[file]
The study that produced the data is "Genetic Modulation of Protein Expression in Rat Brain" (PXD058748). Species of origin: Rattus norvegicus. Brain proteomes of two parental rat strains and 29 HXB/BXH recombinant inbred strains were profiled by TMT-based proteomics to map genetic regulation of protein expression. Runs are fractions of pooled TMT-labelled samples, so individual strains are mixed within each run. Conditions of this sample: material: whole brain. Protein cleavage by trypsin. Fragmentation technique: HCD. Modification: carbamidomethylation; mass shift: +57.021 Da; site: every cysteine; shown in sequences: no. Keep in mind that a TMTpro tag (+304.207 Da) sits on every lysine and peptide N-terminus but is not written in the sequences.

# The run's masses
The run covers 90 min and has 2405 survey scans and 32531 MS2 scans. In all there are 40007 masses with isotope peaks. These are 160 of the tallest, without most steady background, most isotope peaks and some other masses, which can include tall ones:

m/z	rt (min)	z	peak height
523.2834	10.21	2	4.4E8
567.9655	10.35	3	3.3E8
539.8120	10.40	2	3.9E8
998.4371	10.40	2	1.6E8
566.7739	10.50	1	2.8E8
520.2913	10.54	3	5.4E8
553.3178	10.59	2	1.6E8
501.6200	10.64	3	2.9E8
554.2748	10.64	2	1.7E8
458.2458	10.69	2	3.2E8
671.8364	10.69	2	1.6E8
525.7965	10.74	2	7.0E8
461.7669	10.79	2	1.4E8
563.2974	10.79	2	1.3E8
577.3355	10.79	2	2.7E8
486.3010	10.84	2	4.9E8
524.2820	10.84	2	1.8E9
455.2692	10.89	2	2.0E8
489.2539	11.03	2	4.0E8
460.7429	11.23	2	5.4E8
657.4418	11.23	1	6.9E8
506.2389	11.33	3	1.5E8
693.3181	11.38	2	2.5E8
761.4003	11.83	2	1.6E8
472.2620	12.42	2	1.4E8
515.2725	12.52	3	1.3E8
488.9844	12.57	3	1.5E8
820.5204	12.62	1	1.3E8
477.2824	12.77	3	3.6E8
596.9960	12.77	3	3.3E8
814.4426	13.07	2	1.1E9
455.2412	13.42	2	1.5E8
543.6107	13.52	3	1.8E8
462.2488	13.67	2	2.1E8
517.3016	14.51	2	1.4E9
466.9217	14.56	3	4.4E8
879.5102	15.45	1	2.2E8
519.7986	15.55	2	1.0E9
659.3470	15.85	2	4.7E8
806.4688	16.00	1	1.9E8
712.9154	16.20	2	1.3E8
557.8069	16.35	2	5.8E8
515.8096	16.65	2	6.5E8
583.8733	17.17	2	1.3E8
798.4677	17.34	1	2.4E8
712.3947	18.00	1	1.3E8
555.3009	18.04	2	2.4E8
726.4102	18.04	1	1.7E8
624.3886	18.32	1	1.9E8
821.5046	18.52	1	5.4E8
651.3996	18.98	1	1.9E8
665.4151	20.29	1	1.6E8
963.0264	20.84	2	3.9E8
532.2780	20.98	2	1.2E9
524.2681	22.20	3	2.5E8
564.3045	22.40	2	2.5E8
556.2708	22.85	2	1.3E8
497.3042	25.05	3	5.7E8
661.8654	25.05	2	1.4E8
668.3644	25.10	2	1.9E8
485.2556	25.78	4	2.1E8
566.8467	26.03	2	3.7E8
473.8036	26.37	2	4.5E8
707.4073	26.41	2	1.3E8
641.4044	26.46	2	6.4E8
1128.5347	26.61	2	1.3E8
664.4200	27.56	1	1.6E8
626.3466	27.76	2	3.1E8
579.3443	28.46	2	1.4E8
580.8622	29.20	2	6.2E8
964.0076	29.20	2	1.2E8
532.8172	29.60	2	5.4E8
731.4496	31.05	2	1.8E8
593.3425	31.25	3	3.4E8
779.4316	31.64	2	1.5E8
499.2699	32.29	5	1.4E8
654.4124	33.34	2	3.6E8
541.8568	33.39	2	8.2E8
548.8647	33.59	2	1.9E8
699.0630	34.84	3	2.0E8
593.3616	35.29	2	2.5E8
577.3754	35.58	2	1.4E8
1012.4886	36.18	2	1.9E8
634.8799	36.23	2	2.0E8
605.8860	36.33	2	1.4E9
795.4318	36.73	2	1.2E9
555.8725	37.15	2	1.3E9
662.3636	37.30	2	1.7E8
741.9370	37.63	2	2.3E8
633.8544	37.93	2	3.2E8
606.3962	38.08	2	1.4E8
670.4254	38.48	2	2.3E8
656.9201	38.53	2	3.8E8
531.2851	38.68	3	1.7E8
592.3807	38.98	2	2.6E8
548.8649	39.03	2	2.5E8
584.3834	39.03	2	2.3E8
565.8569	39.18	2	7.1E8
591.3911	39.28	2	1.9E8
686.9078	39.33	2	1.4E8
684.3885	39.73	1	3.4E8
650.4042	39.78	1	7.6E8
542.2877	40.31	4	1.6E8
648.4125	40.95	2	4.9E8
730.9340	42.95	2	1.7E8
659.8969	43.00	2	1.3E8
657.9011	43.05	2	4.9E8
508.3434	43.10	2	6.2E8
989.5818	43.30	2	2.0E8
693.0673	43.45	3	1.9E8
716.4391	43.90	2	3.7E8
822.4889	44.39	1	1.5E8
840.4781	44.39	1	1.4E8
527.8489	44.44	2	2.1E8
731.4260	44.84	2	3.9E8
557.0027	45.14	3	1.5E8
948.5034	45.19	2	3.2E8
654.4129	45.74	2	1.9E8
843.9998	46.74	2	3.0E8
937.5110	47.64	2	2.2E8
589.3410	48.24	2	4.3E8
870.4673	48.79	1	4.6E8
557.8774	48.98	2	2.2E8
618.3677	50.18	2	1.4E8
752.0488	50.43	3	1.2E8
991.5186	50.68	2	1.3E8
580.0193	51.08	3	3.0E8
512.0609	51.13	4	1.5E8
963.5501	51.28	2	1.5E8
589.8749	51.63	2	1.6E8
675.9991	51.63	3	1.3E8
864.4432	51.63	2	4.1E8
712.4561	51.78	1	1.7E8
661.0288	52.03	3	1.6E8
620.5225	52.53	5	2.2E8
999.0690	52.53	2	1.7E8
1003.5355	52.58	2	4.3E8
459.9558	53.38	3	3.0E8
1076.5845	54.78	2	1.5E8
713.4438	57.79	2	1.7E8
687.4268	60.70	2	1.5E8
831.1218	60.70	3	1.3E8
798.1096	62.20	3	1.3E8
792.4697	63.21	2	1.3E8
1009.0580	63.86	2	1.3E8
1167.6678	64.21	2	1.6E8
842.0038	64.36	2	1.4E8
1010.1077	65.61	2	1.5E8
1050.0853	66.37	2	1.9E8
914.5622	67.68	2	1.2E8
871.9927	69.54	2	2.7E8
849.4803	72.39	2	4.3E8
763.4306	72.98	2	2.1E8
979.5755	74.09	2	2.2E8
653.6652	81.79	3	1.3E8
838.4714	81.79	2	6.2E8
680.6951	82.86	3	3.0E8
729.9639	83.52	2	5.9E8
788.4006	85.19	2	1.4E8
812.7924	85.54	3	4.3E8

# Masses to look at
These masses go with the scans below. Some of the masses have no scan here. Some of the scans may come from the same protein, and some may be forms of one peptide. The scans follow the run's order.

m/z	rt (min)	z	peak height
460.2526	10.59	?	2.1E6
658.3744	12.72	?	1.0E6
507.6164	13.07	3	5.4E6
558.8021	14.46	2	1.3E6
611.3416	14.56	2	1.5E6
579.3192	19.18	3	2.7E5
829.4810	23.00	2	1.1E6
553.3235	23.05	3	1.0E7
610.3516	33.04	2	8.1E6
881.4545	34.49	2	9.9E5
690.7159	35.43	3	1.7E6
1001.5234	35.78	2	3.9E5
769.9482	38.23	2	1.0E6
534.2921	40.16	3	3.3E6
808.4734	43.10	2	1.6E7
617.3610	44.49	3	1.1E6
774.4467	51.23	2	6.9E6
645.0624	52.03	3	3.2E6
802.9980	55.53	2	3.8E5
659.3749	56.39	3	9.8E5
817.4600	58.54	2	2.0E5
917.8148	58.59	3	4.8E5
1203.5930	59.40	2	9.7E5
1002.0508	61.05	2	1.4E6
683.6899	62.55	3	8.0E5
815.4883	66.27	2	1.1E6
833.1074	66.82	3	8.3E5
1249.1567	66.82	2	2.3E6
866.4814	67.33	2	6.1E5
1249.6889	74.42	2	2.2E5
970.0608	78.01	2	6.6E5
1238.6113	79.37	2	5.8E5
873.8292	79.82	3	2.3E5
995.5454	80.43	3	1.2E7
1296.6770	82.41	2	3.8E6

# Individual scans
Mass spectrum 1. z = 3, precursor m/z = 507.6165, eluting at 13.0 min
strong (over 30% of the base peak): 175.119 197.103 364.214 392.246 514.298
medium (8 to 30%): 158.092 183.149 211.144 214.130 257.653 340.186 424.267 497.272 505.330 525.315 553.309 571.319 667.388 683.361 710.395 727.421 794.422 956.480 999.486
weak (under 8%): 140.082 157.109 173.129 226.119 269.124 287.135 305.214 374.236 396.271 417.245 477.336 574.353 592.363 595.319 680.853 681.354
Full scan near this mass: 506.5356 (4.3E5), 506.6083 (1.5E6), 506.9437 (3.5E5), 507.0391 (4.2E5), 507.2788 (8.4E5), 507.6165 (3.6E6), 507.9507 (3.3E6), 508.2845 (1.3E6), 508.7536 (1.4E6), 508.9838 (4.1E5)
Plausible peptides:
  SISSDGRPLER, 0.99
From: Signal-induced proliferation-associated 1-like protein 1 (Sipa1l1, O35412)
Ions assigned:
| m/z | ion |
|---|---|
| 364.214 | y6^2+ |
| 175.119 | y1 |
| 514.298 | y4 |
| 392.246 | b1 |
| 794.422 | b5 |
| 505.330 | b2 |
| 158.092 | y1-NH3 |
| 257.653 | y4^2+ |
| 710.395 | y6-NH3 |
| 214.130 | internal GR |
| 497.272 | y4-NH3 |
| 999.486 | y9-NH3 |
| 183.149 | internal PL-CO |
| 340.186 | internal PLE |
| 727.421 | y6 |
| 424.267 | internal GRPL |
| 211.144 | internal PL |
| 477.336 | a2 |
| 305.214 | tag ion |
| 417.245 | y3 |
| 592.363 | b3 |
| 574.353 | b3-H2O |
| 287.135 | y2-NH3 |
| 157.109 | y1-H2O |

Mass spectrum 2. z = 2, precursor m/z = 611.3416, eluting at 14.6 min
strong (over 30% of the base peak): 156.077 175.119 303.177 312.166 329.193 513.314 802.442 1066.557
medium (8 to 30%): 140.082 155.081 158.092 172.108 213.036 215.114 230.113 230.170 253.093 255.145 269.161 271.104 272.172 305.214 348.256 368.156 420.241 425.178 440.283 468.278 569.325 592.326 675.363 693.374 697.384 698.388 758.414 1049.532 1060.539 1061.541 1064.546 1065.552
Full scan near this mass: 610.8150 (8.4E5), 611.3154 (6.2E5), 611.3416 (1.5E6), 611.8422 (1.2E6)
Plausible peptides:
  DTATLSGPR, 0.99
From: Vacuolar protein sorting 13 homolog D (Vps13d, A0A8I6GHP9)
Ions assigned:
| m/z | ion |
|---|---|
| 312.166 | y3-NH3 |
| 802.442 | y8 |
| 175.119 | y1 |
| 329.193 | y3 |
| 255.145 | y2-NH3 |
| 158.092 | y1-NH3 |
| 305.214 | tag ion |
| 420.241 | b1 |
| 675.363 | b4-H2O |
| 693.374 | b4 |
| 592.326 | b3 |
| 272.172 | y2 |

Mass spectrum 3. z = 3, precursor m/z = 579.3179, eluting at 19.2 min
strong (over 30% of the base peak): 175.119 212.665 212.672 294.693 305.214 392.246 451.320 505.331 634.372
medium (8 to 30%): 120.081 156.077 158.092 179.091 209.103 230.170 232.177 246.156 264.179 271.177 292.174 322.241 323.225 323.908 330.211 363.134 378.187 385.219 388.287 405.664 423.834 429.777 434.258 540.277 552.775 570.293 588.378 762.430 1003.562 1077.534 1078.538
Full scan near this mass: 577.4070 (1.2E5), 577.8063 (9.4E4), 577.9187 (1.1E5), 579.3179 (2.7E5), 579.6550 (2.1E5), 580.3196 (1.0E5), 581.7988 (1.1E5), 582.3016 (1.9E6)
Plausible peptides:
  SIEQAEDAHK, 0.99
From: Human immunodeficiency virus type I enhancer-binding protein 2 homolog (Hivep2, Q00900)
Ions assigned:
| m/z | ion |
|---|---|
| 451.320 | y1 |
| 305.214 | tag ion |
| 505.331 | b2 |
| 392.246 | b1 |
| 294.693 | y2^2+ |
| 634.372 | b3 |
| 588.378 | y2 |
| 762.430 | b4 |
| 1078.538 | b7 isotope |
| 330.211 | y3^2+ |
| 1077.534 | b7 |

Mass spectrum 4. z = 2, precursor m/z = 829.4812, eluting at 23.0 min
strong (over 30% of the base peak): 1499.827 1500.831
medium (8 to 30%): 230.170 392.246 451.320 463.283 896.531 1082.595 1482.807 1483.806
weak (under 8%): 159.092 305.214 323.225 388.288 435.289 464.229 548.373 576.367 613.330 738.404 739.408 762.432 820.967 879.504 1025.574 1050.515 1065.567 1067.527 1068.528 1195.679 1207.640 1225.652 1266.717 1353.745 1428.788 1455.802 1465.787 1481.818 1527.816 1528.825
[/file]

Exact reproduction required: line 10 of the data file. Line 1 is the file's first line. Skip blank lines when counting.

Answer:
520.2913	10.54	3	5.4E8